Italian-Born Brothers Serve in U.S. Military

As children, three Italian-born brothers (Walter, Renzo, and Angelino Caimi) emigrated to the United States. The Caimi brothers grew up American and were very proud of their adopted country, so it was natural that these patriotic young men would choose to serve in the U.S. Armed Forces.

In the 1930s, the eldest son, Walter, enlisted in the U.S. Marine Corps, serving for several years. In 1936, Walter was assigned to the naval operations base in South Charleston, West Virginia. While in Charleston, he met and fell in love with a lovely strawberry-blond who cooked sumptuous Italian food. They married within months of meeting. Together, they had three sons of their own; one was my husband’s father. Just prior to World War II, Walter received an honorable discharge from the Marines.

In December 1939, his brother, Renzo, also enlisted in the U.S. Marine Corps. After basic training, Renzo was stationed in Pearl Harbor, Hawaii. He was still stationed at Pearl Harbor the day the Japanese bombed the port—7 December 1941. After the attack, Renzo sat on the grass, put his rifle down, removed his helmet, and started brushing the debris from his hair. He then heard someone yell, “Hey Marine!” and turned in time to see a photographer snap this picture:

At family gatherings, Renzo often recounted the sights and sounds of that day. Even though decades had passed since the attack, he described the day with such clarity, one would have thought he had just experienced the tragedy.

Renzo also spoke of fighting at Guadalcanal and other battles. Three times during the war, he came very close to dying. When he was stationed in Okinawa, Renzo wrote home to his parents to let them know he was safe.

After receiving Renzo’s letter, his mother wrote to her youngest son, Angelino, who, at the onset of war, enlisted in the U.S. Army Air Forces and was also serving in the Pacific Campaign. It just so happened that Angelino was stationed at Okinawa (along with thousands of other troops), the same time as his brother.

Upon learning that Renzo was somewhere nearby, Angelino went in search of his brother (even though he did not have the faintest idea where his sibling might be.) Renzo, by mere coincidence, was on the main road about the same time that Angelino was driving by. Renzo was flabbergasted to see Angelino, as he was unaware that his youngest brother also was stationed at Okinawa. The two brothers then had a chance to catch up after several years apart.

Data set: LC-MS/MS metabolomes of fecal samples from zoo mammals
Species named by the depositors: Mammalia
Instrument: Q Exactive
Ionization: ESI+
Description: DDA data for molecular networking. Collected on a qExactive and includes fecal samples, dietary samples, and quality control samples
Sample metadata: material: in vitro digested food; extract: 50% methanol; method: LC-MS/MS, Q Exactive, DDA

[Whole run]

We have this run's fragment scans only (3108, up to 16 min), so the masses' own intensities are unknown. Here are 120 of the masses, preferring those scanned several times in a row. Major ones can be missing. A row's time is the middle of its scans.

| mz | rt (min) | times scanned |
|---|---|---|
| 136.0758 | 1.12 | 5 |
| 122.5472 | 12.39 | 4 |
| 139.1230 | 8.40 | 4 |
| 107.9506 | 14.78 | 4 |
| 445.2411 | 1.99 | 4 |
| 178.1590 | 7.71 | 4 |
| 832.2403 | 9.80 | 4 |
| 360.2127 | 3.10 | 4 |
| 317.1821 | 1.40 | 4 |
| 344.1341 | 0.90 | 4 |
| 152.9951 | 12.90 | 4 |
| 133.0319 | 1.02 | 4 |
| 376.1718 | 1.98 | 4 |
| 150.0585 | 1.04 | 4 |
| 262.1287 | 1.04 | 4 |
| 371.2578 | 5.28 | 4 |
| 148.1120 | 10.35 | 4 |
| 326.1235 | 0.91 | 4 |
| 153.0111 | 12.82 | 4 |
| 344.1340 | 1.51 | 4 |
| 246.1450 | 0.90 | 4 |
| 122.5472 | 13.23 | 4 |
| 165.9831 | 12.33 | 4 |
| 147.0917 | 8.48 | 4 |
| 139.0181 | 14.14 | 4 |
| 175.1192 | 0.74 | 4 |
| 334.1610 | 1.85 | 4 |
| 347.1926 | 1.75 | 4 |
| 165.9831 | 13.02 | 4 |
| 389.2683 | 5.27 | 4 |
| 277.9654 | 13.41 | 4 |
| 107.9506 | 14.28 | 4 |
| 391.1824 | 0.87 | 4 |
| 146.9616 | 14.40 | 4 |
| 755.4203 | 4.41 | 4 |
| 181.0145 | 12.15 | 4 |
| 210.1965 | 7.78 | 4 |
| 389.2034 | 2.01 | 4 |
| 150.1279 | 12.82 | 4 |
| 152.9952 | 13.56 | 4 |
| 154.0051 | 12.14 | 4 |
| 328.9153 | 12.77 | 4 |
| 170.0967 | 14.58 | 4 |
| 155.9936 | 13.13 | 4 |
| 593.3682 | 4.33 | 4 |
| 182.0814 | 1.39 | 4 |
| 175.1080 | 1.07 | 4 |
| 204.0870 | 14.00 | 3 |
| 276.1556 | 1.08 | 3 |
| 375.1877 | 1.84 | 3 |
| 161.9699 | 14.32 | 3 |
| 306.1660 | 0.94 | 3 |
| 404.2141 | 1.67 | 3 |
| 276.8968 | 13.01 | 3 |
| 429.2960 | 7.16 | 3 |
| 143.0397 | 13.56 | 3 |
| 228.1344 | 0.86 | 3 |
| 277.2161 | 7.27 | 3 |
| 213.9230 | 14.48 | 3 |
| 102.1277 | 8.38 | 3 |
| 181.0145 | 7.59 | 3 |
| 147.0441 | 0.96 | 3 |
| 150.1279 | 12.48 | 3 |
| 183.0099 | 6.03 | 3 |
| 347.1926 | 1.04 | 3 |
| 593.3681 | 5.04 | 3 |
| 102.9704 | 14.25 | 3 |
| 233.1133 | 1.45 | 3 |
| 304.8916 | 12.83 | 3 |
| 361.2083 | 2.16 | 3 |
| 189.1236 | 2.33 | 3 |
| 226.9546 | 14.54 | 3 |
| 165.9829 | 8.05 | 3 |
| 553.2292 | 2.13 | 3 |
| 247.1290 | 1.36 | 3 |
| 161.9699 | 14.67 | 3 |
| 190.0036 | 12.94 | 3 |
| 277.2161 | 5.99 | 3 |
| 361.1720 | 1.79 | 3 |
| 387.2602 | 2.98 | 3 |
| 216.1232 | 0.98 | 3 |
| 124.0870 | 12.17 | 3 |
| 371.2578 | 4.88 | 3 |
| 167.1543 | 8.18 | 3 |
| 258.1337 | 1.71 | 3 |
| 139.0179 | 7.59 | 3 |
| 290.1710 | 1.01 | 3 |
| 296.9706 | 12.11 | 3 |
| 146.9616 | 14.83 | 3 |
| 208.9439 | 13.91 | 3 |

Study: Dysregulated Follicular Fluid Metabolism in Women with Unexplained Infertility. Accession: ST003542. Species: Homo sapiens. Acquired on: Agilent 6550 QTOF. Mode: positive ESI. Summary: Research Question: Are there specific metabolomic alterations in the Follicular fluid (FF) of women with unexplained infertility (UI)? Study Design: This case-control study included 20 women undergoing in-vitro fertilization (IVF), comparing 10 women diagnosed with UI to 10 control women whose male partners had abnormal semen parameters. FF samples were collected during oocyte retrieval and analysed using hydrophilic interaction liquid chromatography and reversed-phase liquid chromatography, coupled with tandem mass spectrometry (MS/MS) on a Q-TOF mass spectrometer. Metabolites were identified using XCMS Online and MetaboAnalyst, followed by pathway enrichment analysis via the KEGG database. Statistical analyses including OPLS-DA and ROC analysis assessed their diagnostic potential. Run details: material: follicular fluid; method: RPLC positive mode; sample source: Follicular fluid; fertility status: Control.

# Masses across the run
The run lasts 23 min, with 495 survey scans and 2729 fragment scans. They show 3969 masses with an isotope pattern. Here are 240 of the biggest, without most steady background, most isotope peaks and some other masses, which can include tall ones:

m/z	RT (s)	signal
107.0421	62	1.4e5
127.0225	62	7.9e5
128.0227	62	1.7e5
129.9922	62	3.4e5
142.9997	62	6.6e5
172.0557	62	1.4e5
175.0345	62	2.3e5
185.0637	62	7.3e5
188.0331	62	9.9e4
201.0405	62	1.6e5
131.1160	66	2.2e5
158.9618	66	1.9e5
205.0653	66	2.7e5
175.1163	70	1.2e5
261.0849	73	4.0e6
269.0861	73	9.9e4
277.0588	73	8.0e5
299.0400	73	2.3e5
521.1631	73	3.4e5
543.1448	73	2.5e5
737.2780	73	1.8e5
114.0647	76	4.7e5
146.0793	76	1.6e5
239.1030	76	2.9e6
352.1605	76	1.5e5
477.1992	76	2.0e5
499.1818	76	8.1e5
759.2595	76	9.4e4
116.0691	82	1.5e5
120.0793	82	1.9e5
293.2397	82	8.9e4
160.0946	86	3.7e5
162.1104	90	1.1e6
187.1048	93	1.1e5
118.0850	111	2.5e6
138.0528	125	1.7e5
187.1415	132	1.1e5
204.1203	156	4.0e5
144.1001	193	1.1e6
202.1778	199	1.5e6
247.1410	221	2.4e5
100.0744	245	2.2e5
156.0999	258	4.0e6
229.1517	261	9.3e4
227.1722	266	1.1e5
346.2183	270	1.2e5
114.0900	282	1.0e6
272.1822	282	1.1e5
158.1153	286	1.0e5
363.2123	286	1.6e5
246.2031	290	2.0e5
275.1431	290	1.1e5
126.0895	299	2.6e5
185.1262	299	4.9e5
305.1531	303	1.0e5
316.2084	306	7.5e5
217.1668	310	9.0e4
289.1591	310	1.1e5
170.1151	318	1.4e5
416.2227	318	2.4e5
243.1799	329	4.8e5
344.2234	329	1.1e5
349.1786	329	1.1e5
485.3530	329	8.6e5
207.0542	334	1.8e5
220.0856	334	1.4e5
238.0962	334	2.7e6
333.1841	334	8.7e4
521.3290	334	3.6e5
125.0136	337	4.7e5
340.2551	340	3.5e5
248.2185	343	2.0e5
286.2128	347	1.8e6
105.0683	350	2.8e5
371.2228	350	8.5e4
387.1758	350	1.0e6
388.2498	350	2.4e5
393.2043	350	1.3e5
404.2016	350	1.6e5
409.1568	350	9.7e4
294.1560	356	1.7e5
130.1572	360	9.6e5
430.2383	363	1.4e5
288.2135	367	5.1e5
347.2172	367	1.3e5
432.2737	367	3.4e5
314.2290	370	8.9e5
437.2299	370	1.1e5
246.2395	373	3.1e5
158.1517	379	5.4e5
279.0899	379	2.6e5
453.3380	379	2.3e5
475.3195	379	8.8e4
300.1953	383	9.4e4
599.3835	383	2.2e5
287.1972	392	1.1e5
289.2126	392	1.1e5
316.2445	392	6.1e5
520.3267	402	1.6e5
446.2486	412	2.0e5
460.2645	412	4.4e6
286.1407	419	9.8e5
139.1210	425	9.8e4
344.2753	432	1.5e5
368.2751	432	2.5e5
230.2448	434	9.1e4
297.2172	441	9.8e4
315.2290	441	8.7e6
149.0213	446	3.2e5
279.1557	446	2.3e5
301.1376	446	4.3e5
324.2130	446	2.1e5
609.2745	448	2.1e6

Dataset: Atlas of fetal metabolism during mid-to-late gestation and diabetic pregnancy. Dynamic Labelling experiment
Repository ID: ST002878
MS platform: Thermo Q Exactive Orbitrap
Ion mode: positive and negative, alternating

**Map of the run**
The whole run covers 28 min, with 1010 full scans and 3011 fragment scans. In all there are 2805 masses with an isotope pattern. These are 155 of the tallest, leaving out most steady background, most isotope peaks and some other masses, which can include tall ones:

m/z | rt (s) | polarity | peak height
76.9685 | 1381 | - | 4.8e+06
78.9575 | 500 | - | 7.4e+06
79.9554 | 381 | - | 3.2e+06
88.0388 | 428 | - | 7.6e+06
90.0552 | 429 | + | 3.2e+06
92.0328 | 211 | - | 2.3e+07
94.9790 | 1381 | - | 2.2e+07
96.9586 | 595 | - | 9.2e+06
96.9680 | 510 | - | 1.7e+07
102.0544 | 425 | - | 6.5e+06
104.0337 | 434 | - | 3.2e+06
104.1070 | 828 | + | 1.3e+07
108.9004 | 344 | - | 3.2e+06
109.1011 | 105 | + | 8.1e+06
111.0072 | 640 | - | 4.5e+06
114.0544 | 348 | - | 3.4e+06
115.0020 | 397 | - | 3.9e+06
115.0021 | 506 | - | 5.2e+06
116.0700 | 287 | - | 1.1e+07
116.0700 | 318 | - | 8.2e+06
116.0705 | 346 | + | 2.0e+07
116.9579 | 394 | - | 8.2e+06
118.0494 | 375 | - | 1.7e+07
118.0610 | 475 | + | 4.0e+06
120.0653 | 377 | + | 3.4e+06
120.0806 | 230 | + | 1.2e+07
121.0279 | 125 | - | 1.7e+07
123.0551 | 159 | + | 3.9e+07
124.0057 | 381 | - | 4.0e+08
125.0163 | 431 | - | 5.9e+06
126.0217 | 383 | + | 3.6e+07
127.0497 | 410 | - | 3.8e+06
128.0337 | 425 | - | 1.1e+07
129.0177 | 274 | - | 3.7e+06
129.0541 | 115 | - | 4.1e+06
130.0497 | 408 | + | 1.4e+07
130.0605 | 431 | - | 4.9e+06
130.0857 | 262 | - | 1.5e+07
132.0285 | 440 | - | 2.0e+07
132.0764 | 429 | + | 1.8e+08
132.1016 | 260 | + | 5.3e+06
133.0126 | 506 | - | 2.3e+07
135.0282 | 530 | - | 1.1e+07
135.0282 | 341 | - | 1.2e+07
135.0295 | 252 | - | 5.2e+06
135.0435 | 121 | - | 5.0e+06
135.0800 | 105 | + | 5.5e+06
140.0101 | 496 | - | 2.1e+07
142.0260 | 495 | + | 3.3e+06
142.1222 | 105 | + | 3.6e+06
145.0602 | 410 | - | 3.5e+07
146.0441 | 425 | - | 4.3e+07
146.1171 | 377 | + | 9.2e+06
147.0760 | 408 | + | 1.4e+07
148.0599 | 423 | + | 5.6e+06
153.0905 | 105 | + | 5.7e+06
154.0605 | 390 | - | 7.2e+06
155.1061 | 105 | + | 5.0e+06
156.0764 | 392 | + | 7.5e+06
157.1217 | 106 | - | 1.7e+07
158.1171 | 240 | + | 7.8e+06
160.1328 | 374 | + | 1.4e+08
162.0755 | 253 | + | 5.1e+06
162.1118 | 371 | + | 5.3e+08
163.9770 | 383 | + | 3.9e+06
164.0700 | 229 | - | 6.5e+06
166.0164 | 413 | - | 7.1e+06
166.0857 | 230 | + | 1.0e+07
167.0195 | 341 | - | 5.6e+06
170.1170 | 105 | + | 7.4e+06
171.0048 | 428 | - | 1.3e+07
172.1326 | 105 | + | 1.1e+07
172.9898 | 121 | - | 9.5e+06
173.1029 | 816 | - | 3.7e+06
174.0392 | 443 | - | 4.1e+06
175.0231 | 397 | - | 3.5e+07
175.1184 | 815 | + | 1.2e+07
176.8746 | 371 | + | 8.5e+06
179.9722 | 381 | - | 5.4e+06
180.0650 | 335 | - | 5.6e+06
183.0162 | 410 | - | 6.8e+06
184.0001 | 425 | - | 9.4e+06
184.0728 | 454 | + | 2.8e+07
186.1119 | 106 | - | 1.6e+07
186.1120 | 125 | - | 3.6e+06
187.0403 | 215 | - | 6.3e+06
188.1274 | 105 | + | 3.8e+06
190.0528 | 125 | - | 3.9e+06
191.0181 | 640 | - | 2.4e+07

#ancestry     #pearlharbor     #ww2

Categories: Caimi-Culatina Line, Famous Faces and Places, Immigrant Ancestors | Tags: , , , , , , | 13 Comments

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13 thoughts on “Italian-Born Brothers Serve in U.S. Military

  1. Pingback: Conflict in Our Family Trees | Princes, Paupers, Pilgrims & Pioneers

  2. Pingback: *Press This* Italian-Born Brothers Serve in U.S. Military #215 | Its good to be crazy Sometimes

  3. You’re blessed to have heard first-hand experiences from your family. Great post.

    Liked by 1 person

  4. Once again, I’m interested in the first-hand accounts here and the way the brothers found each other after being separated for two years!

    Liked by 1 person

  5. Climbing My Family Tree

    A first-hand account of Pearl Harbor–priceless family history. So glad this has been preserved as one of the stories told in your family tree!

    Liked by 1 person

  6. Linda Stufflebean

    Those who served in WWII truly are the Greatest Generation. Fun story about Renzo and Angelino meeting up.

    Liked by 1 person

  7. Wow, how poignant.

    Liked by 1 person

  8. It’s incredible that you have Renzo’s personal accounts. My great-grandfather (the boxer!) didn’t share his more harrowing experiences, to say the least, with the family–but I have a number of stories about his time at Pearl Harbor working as a carpenter’s mate or hanging out with friends or learning how to box. Renzo’s stories are a gift, and I’m glad there’s a family historian to record them!

    Liked by 1 person

  9. Pingback: Military Service – Tales of a Family

  10. Pingback: In Service to Our Country – Tales of a Family

  11. Good question about the surname… maybe someday, we will figure out when and why it mutated!

    I am so glad you enjoyed this story about your Caimi kin, Trish. For more on the Caimi-Culatina line, check out

    Or, if you want to read about your other half, go to There are quite a few stories about the Spangler-Kenney family.

    Love ya, cuz!


  12. Trisha C

    Tell us how our name changed! Wonderful writing and a wonderful story about my grandfather!

    Liked by 1 person

  13. On Monday, February 1, 2016, my husband’s aunt sent this message to me after reading this post:

    Just read your blog. TY for this. You are an awesome writer.

    You are most welcome, Aunt Linda. I am so happy that you enjoyed it!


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